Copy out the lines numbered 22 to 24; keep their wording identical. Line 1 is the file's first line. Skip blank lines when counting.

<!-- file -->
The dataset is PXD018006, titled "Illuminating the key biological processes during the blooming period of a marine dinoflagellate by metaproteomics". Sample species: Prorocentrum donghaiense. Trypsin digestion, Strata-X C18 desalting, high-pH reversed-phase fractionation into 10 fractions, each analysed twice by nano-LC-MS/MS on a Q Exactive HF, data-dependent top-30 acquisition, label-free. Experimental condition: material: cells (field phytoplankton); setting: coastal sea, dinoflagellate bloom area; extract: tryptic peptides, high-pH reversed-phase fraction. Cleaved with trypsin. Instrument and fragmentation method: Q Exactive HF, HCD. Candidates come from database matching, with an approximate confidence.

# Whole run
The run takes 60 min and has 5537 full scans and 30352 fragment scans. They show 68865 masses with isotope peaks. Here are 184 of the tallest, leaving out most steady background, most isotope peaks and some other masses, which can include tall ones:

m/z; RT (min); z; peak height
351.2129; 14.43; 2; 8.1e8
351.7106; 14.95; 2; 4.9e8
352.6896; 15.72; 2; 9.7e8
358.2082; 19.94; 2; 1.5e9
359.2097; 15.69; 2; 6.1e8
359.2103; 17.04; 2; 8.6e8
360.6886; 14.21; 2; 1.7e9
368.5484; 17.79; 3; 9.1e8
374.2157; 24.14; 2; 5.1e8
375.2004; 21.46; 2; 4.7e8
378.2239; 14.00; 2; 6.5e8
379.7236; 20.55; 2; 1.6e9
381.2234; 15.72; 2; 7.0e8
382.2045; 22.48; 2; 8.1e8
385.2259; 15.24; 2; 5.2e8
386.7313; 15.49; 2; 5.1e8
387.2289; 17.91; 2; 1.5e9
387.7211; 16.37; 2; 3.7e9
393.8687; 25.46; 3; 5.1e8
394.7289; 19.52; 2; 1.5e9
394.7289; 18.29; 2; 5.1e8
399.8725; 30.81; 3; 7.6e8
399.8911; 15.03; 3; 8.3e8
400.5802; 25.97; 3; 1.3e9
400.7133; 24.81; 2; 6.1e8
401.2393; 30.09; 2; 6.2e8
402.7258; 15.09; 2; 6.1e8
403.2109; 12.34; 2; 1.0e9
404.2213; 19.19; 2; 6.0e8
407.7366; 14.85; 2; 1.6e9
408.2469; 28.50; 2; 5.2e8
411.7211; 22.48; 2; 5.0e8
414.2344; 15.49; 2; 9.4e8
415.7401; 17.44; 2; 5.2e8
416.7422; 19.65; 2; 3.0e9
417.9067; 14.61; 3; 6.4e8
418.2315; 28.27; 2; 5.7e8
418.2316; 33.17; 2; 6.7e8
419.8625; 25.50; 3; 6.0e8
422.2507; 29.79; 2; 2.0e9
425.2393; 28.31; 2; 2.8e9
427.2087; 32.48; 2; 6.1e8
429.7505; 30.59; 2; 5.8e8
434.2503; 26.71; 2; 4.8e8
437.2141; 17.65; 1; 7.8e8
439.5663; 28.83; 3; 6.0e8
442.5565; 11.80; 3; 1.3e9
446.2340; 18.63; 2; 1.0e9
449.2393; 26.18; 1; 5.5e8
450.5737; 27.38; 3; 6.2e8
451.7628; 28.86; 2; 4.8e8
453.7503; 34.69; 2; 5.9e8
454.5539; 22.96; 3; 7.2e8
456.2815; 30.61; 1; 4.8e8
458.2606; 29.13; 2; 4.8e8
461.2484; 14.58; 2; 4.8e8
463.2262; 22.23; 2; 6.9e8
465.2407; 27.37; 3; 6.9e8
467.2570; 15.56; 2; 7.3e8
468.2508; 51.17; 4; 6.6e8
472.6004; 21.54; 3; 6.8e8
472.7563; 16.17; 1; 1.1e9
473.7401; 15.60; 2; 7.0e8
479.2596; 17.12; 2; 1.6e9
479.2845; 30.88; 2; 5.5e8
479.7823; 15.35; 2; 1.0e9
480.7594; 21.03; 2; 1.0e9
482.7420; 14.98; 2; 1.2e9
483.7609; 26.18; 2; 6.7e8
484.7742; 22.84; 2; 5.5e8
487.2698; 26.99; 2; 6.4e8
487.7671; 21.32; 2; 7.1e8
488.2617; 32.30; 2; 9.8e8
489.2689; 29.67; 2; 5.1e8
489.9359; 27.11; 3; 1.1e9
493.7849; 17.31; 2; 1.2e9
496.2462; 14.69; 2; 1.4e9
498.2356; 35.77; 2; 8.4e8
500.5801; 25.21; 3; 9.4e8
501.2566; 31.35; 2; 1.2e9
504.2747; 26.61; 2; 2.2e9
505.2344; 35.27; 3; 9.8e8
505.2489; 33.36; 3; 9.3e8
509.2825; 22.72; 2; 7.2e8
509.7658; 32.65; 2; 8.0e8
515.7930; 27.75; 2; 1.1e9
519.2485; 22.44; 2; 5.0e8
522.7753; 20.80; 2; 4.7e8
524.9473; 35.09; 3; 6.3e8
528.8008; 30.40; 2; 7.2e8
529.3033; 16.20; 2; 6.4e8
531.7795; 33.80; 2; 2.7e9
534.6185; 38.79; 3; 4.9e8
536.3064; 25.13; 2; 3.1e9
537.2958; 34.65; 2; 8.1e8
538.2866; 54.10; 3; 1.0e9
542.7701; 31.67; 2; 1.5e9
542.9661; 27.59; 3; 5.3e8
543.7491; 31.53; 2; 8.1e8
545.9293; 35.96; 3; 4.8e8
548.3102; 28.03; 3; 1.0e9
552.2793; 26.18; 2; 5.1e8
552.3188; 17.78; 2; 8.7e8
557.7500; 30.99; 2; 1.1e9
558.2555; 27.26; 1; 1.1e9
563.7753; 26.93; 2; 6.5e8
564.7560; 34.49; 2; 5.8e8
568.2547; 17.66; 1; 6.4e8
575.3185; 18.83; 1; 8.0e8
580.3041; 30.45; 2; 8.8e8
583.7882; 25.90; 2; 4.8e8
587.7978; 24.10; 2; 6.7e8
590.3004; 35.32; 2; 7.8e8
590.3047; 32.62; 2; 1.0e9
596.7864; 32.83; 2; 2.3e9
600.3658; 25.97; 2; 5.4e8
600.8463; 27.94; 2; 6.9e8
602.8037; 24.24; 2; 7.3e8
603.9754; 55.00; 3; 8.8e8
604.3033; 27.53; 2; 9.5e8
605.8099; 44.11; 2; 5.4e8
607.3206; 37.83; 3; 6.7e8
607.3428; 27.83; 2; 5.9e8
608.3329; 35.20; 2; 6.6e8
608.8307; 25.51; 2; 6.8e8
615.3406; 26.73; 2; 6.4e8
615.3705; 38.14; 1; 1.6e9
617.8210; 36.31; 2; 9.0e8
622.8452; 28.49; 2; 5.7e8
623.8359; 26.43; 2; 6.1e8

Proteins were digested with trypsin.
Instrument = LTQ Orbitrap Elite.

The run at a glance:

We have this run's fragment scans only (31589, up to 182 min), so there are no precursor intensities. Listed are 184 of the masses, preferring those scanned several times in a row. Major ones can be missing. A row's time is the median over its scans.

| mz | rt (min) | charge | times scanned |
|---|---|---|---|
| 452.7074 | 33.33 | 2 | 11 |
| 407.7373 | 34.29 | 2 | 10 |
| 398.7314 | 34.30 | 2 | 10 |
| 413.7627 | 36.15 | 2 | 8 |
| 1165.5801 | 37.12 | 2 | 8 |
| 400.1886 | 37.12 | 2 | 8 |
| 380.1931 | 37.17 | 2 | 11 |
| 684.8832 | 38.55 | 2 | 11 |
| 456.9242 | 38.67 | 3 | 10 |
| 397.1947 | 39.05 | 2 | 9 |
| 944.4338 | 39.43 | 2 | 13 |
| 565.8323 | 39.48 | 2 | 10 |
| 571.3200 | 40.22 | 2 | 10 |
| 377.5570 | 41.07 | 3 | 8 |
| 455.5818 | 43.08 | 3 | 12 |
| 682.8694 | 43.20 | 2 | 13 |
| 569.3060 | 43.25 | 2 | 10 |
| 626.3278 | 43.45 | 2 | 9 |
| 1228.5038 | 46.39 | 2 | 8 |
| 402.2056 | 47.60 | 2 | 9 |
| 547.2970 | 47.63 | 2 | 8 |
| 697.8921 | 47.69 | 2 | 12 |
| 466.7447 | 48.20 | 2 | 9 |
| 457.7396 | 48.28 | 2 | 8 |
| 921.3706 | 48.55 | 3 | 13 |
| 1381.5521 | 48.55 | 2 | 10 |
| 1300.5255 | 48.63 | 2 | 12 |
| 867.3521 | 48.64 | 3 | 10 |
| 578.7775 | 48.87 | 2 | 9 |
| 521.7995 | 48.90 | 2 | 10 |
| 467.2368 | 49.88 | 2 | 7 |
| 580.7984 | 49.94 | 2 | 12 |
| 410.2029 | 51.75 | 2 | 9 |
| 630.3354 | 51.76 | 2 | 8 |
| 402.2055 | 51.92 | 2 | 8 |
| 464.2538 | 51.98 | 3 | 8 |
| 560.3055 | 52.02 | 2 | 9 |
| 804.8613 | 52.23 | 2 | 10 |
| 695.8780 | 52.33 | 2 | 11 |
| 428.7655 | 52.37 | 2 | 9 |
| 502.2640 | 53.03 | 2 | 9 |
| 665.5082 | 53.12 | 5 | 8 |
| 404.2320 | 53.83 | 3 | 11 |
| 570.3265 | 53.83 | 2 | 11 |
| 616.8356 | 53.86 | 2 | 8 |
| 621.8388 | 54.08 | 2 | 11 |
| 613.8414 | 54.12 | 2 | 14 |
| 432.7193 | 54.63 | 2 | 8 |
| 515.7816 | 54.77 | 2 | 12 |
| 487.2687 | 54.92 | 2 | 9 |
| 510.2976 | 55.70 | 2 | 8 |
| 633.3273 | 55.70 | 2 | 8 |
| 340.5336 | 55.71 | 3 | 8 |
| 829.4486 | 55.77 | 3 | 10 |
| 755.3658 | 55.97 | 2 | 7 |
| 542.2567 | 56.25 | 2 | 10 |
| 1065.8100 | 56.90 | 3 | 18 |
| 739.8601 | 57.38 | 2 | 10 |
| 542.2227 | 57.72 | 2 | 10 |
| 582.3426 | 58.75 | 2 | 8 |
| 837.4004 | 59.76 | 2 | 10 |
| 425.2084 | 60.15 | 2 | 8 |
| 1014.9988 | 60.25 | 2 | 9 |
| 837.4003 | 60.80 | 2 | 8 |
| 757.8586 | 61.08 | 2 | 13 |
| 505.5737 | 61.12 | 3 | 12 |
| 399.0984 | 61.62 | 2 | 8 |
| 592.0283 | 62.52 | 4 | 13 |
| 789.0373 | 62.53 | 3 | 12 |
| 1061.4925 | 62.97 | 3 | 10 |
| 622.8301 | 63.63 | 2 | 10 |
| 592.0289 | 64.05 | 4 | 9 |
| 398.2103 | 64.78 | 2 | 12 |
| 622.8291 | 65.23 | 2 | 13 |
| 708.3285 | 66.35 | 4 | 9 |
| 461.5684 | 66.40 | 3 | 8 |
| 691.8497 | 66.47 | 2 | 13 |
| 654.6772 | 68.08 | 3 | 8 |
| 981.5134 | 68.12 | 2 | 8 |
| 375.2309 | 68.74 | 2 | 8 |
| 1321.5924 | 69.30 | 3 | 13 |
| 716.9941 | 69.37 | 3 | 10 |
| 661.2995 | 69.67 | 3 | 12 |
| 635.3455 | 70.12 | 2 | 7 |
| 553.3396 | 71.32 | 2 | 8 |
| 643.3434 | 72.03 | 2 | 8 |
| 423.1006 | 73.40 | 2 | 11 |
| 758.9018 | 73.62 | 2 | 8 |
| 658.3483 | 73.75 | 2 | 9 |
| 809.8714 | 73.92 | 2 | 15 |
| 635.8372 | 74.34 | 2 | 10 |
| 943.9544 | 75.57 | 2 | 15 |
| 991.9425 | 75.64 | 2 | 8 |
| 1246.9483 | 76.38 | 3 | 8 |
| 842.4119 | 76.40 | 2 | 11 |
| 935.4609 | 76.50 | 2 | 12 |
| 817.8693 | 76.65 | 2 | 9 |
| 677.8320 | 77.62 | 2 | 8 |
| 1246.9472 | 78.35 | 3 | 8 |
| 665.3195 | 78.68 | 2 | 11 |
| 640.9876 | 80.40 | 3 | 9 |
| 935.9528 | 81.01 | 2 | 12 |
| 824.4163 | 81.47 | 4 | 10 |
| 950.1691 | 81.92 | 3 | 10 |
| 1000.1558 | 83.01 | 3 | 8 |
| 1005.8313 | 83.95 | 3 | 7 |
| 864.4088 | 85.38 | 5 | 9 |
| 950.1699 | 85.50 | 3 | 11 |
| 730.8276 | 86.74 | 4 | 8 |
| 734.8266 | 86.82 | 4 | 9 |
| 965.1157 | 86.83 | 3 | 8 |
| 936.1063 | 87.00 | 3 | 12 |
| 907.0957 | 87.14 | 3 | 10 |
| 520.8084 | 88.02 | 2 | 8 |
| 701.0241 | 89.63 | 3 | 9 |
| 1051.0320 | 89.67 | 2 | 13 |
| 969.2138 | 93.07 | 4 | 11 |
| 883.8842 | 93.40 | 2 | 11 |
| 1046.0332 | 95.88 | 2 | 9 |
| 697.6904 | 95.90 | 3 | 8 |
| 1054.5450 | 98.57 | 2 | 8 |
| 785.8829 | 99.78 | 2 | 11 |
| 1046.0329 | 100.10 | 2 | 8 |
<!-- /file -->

387.7211; 16.37; 2; 3.7e9
393.8687; 25.46; 3; 5.1e8
394.7289; 19.52; 2; 1.5e9